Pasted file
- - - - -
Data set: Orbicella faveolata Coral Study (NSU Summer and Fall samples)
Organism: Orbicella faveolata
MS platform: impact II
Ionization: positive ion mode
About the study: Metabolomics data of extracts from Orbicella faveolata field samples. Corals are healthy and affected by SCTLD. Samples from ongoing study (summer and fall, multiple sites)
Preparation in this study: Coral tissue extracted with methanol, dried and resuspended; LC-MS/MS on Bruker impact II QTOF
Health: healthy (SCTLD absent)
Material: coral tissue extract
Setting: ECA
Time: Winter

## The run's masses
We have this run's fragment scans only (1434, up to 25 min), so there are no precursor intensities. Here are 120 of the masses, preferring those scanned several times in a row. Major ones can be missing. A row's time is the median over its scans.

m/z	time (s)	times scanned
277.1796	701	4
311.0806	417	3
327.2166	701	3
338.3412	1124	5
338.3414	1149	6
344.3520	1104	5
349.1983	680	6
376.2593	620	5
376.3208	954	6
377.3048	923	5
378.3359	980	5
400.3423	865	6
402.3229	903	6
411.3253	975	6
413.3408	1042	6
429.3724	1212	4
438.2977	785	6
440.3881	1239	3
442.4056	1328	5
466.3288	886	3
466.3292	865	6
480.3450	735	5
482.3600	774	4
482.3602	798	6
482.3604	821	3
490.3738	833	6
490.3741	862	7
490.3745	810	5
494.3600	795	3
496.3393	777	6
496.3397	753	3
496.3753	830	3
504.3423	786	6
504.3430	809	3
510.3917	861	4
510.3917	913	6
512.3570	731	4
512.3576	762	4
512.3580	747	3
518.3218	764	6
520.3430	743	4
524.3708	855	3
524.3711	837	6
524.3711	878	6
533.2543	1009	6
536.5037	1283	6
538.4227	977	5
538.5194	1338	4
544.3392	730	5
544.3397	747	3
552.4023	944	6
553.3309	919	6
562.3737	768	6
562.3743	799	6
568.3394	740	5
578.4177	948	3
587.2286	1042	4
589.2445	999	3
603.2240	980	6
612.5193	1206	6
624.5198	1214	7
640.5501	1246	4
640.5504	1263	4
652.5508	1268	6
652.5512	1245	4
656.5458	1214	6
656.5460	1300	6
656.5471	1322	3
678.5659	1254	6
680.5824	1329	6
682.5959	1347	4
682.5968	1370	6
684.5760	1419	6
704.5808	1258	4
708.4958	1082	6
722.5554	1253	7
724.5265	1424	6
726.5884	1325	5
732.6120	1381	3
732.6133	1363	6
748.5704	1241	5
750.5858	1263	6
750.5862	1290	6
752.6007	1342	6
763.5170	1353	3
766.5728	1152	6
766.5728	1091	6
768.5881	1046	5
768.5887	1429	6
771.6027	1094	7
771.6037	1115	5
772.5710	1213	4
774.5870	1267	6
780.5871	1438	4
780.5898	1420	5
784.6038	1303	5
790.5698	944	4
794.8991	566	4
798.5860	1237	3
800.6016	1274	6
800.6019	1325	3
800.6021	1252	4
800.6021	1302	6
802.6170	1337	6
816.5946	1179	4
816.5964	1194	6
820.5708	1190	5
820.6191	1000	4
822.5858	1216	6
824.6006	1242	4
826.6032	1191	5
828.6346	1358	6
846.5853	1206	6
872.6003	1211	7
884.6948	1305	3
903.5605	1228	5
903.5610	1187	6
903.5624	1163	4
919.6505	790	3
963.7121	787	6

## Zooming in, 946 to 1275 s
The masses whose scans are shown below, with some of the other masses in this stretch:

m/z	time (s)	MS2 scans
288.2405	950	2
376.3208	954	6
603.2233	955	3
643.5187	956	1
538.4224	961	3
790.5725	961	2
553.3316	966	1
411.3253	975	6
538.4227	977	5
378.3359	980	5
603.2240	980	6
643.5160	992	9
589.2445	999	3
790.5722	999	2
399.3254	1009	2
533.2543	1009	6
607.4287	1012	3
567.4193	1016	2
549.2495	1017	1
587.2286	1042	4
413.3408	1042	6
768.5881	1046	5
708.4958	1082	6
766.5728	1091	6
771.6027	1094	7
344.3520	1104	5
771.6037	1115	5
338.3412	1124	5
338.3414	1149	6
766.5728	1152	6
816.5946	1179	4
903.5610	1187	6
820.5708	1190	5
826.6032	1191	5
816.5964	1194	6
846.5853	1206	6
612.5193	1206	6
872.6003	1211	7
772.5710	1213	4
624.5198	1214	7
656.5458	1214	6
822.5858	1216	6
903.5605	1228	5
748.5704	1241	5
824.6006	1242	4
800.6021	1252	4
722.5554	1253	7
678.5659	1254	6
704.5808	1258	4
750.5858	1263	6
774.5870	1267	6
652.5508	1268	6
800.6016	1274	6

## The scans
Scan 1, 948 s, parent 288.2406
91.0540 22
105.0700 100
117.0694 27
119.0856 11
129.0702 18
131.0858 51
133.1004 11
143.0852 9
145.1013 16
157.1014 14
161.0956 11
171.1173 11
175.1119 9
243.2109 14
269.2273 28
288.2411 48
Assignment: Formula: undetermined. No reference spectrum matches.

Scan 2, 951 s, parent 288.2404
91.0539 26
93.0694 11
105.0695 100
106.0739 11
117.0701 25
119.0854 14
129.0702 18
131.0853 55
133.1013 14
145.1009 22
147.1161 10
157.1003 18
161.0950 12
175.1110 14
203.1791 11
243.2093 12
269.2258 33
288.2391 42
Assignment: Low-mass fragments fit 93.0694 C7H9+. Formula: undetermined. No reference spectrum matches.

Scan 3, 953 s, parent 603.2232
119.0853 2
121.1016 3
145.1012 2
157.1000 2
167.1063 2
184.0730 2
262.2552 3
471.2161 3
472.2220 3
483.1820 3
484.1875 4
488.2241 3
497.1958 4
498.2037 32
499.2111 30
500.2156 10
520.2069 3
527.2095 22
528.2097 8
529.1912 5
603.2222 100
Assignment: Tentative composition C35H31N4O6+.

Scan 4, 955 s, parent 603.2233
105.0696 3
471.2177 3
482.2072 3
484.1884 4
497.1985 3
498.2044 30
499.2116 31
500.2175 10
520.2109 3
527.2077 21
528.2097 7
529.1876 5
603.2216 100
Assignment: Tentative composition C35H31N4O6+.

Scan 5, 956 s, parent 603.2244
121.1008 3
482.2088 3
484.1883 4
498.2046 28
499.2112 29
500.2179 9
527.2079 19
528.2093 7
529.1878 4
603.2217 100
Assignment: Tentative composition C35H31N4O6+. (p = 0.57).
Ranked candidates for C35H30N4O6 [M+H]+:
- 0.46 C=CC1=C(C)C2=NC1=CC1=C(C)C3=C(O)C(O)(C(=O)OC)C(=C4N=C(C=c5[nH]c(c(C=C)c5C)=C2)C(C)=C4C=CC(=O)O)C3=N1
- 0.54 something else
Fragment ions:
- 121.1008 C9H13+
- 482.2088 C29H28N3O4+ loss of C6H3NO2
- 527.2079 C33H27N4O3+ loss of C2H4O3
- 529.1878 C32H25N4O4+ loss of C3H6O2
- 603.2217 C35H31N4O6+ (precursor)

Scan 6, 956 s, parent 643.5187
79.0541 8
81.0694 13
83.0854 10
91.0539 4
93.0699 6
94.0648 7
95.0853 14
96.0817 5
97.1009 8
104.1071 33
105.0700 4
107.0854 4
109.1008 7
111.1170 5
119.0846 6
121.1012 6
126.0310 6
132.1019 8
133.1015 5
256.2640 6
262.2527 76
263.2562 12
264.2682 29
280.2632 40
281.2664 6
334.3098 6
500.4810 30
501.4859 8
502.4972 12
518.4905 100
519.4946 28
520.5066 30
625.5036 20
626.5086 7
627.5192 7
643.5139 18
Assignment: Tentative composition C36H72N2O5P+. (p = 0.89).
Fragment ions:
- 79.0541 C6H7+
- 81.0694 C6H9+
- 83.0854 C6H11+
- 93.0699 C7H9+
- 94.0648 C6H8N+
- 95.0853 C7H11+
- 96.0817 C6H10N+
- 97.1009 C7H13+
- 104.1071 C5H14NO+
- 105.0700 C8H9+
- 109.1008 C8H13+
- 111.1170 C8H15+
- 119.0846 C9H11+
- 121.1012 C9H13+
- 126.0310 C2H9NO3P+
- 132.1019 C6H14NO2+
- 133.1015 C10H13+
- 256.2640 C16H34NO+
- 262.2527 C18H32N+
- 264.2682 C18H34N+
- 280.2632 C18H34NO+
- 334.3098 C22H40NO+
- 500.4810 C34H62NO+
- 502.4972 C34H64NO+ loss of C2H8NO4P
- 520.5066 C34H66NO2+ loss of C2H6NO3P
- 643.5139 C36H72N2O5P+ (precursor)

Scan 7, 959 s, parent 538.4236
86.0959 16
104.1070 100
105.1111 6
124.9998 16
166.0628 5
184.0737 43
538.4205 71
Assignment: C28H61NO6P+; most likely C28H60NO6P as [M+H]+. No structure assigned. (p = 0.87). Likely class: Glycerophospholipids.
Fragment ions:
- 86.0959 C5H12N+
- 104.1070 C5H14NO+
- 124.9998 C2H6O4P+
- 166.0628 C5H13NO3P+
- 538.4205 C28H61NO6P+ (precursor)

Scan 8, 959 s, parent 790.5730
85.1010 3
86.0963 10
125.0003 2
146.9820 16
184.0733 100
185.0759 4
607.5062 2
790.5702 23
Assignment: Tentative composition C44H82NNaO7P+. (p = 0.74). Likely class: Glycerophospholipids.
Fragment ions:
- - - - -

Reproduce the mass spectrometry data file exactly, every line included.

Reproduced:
Data set: Orbicella faveolata Coral Study (NSU Summer and Fall samples)
Organism: Orbicella faveolata
MS platform: impact II
Ionization: positive ion mode
About the study: Metabolomics data of extracts from Orbicella faveolata field samples. Corals are healthy and affected by SCTLD. Samples from ongoing study (summer and fall, multiple sites)
Preparation in this study: Coral tissue extracted with methanol, dried and resuspended; LC-MS/MS on Bruker impact II QTOF
Health: healthy (SCTLD absent)
Material: coral tissue extract
Setting: ECA
Time: Winter

## The run's masses
We have this run's fragment scans only (1434, up to 25 min), so there are no precursor intensities. Here are 120 of the masses, preferring those scanned several times in a row. Major ones can be missing. A row's time is the median over its scans.

m/z	time (s)	times scanned
277.1796	701	4
311.0806	417	3
327.2166	701	3
338.3412	1124	5
338.3414	1149	6
344.3520	1104	5
349.1983	680	6
376.2593	620	5
376.3208	954	6
377.3048	923	5
378.3359	980	5
400.3423	865	6
402.3229	903	6
411.3253	975	6
413.3408	1042	6
429.3724	1212	4
438.2977	785	6
440.3881	1239	3
442.4056	1328	5
466.3288	886	3
466.3292	865	6
480.3450	735	5
482.3600	774	4
482.3602	798	6
482.3604	821	3
490.3738	833	6
490.3741	862	7
490.3745	810	5
494.3600	795	3
496.3393	777	6
496.3397	753	3
496.3753	830	3
504.3423	786	6
504.3430	809	3
510.3917	861	4
510.3917	913	6
512.3570	731	4
512.3576	762	4
512.3580	747	3
518.3218	764	6
520.3430	743	4
524.3708	855	3
524.3711	837	6
524.3711	878	6
533.2543	1009	6
536.5037	1283	6
538.4227	977	5
538.5194	1338	4
544.3392	730	5
544.3397	747	3
552.4023	944	6
553.3309	919	6
562.3737	768	6
562.3743	799	6
568.3394	740	5
578.4177	948	3
587.2286	1042	4
589.2445	999	3
603.2240	980	6
612.5193	1206	6
624.5198	1214	7
640.5501	1246	4
640.5504	1263	4
652.5508	1268	6
652.5512	1245	4
656.5458	1214	6
656.5460	1300	6
656.5471	1322	3
678.5659	1254	6
680.5824	1329	6
682.5959	1347	4
682.5968	1370	6
684.5760	1419	6
704.5808	1258	4
708.4958	1082	6
722.5554	1253	7
724.5265	1424	6
726.5884	1325	5
732.6120	1381	3
732.6133	1363	6
748.5704	1241	5
750.5858	1263	6
750.5862	1290	6
752.6007	1342	6
763.5170	1353	3
766.5728	1152	6
766.5728	1091	6
768.5881	1046	5
768.5887	1429	6
771.6027	1094	7
771.6037	1115	5
772.5710	1213	4
774.5870	1267	6
780.5871	1438	4
780.5898	1420	5
784.6038	1303	5
790.5698	944	4
794.8991	566	4
798.5860	1237	3
800.6016	1274	6
800.6019	1325	3
800.6021	1252	4
800.6021	1302	6
802.6170	1337	6
816.5946	1179	4
816.5964	1194	6
820.5708	1190	5
820.6191	1000	4
822.5858	1216	6
824.6006	1242	4
826.6032	1191	5
828.6346	1358	6
846.5853	1206	6
872.6003	1211	7
884.6948	1305	3
903.5605	1228	5
903.5610	1187	6
903.5624	1163	4
919.6505	790	3
963.7121	787	6

## Zooming in, 946 to 1275 s
The masses whose scans are shown below, with some of the other masses in this stretch:

m/z	time (s)	MS2 scans
288.2405	950	2
376.3208	954	6
603.2233	955	3
643.5187	956	1
538.4224	961	3
790.5725	961	2
553.3316	966	1
411.3253	975	6
538.4227	977	5
378.3359	980	5
603.2240	980	6
643.5160	992	9
589.2445	999	3
790.5722	999	2
399.3254	1009	2
533.2543	1009	6
607.4287	1012	3
567.4193	1016	2
549.2495	1017	1
587.2286	1042	4
413.3408	1042	6
768.5881	1046	5
708.4958	1082	6
766.5728	1091	6
771.6027	1094	7
344.3520	1104	5
771.6037	1115	5
338.3412	1124	5
338.3414	1149	6
766.5728	1152	6
816.5946	1179	4
903.5610	1187	6
820.5708	1190	5
826.6032	1191	5
816.5964	1194	6
846.5853	1206	6
612.5193	1206	6
872.6003	1211	7
772.5710	1213	4
624.5198	1214	7
656.5458	1214	6
822.5858	1216	6
903.5605	1228	5
748.5704	1241	5
824.6006	1242	4
800.6021	1252	4
722.5554	1253	7
678.5659	1254	6
704.5808	1258	4
750.5858	1263	6
774.5870	1267	6
652.5508	1268	6
800.6016	1274	6

## The scans
Scan 1, 948 s, parent 288.2406
91.0540 22
105.0700 100
117.0694 27
119.0856 11
129.0702 18
131.0858 51
133.1004 11
143.0852 9
145.1013 16
157.1014 14
161.0956 11
171.1173 11
175.1119 9
243.2109 14
269.2273 28
288.2411 48
Assignment: Formula: undetermined. No reference spectrum matches.

Scan 2, 951 s, parent 288.2404
91.0539 26
93.0694 11
105.0695 100
106.0739 11
117.0701 25
119.0854 14
129.0702 18
131.0853 55
133.1013 14
145.1009 22
147.1161 10
157.1003 18
161.0950 12
175.1110 14
203.1791 11
243.2093 12
269.2258 33
288.2391 42
Assignment: Low-mass fragments fit 93.0694 C7H9+. Formula: undetermined. No reference spectrum matches.

Scan 3, 953 s, parent 603.2232
119.0853 2
121.1016 3
145.1012 2
157.1000 2
167.1063 2
184.0730 2
262.2552 3
471.2161 3
472.2220 3
483.1820 3
484.1875 4
488.2241 3
497.1958 4
498.2037 32
499.2111 30
500.2156 10
520.2069 3
527.2095 22
528.2097 8
529.1912 5
603.2222 100
Assignment: Tentative composition C35H31N4O6+.

Scan 4, 955 s, parent 603.2233
105.0696 3
471.2177 3
482.2072 3
484.1884 4
497.1985 3
498.2044 30
499.2116 31
500.2175 10
520.2109 3
527.2077 21
528.2097 7
529.1876 5
603.2216 100
Assignment: Tentative composition C35H31N4O6+.

Scan 5, 956 s, parent 603.2244
121.1008 3
482.2088 3
484.1883 4
498.2046 28
499.2112 29
500.2179 9
527.2079 19
528.2093 7
529.1878 4
603.2217 100
Assignment: Tentative composition C35H31N4O6+. (p = 0.57).
Ranked candidates for C35H30N4O6 [M+H]+:
- 0.46 C=CC1=C(C)C2=NC1=CC1=C(C)C3=C(O)C(O)(C(=O)OC)C(=C4N=C(C=c5[nH]c(c(C=C)c5C)=C2)C(C)=C4C=CC(=O)O)C3=N1
- 0.54 something else
Fragment ions:
- 121.1008 C9H13+
- 482.2088 C29H28N3O4+ loss of C6H3NO2
- 527.2079 C33H27N4O3+ loss of C2H4O3
- 529.1878 C32H25N4O4+ loss of C3H6O2
- 603.2217 C35H31N4O6+ (precursor)

Scan 6, 956 s, parent 643.5187
79.0541 8
81.0694 13
83.0854 10
91.0539 4
93.0699 6
94.0648 7
95.0853 14
96.0817 5
97.1009 8
104.1071 33
105.0700 4
107.0854 4
109.1008 7
111.1170 5
119.0846 6
121.1012 6
126.0310 6
132.1019 8
133.1015 5
256.2640 6
262.2527 76
263.2562 12
264.2682 29
280.2632 40
281.2664 6
334.3098 6
500.4810 30
501.4859 8
502.4972 12
518.4905 100
519.4946 28
520.5066 30
625.5036 20
626.5086 7
627.5192 7
643.5139 18
Assignment: Tentative composition C36H72N2O5P+. (p = 0.89).
Fragment ions:
- 79.0541 C6H7+
- 81.0694 C6H9+
- 83.0854 C6H11+
- 93.0699 C7H9+
- 94.0648 C6H8N+
- 95.0853 C7H11+
- 96.0817 C6H10N+
- 97.1009 C7H13+
- 104.1071 C5H14NO+
- 105.0700 C8H9+
- 109.1008 C8H13+
- 111.1170 C8H15+
- 119.0846 C9H11+
- 121.1012 C9H13+
- 126.0310 C2H9NO3P+
- 132.1019 C6H14NO2+
- 133.1015 C10H13+
- 256.2640 C16H34NO+
- 262.2527 C18H32N+
- 264.2682 C18H34N+
- 280.2632 C18H34NO+
- 334.3098 C22H40NO+
- 500.4810 C34H62NO+
- 502.4972 C34H64NO+ loss of C2H8NO4P
- 520.5066 C34H66NO2+ loss of C2H6NO3P
- 643.5139 C36H72N2O5P+ (precursor)

Scan 7, 959 s, parent 538.4236
86.0959 16
104.1070 100
105.1111 6
124.9998 16
166.0628 5
184.0737 43
538.4205 71
Assignment: C28H61NO6P+; most likely C28H60NO6P as [M+H]+. No structure assigned. (p = 0.87). Likely class: Glycerophospholipids.
Fragment ions:
- 86.0959 C5H12N+
- 104.1070 C5H14NO+
- 124.9998 C2H6O4P+
- 166.0628 C5H13NO3P+
- 538.4205 C28H61NO6P+ (precursor)

Scan 8, 959 s, parent 790.5730
85.1010 3
86.0963 10
125.0003 2
146.9820 16
184.0733 100
185.0759 4
607.5062 2
790.5702 23
Assignment: Tentative composition C44H82NNaO7P+. (p = 0.74). Likely class: Glycerophospholipids.
Fragment ions: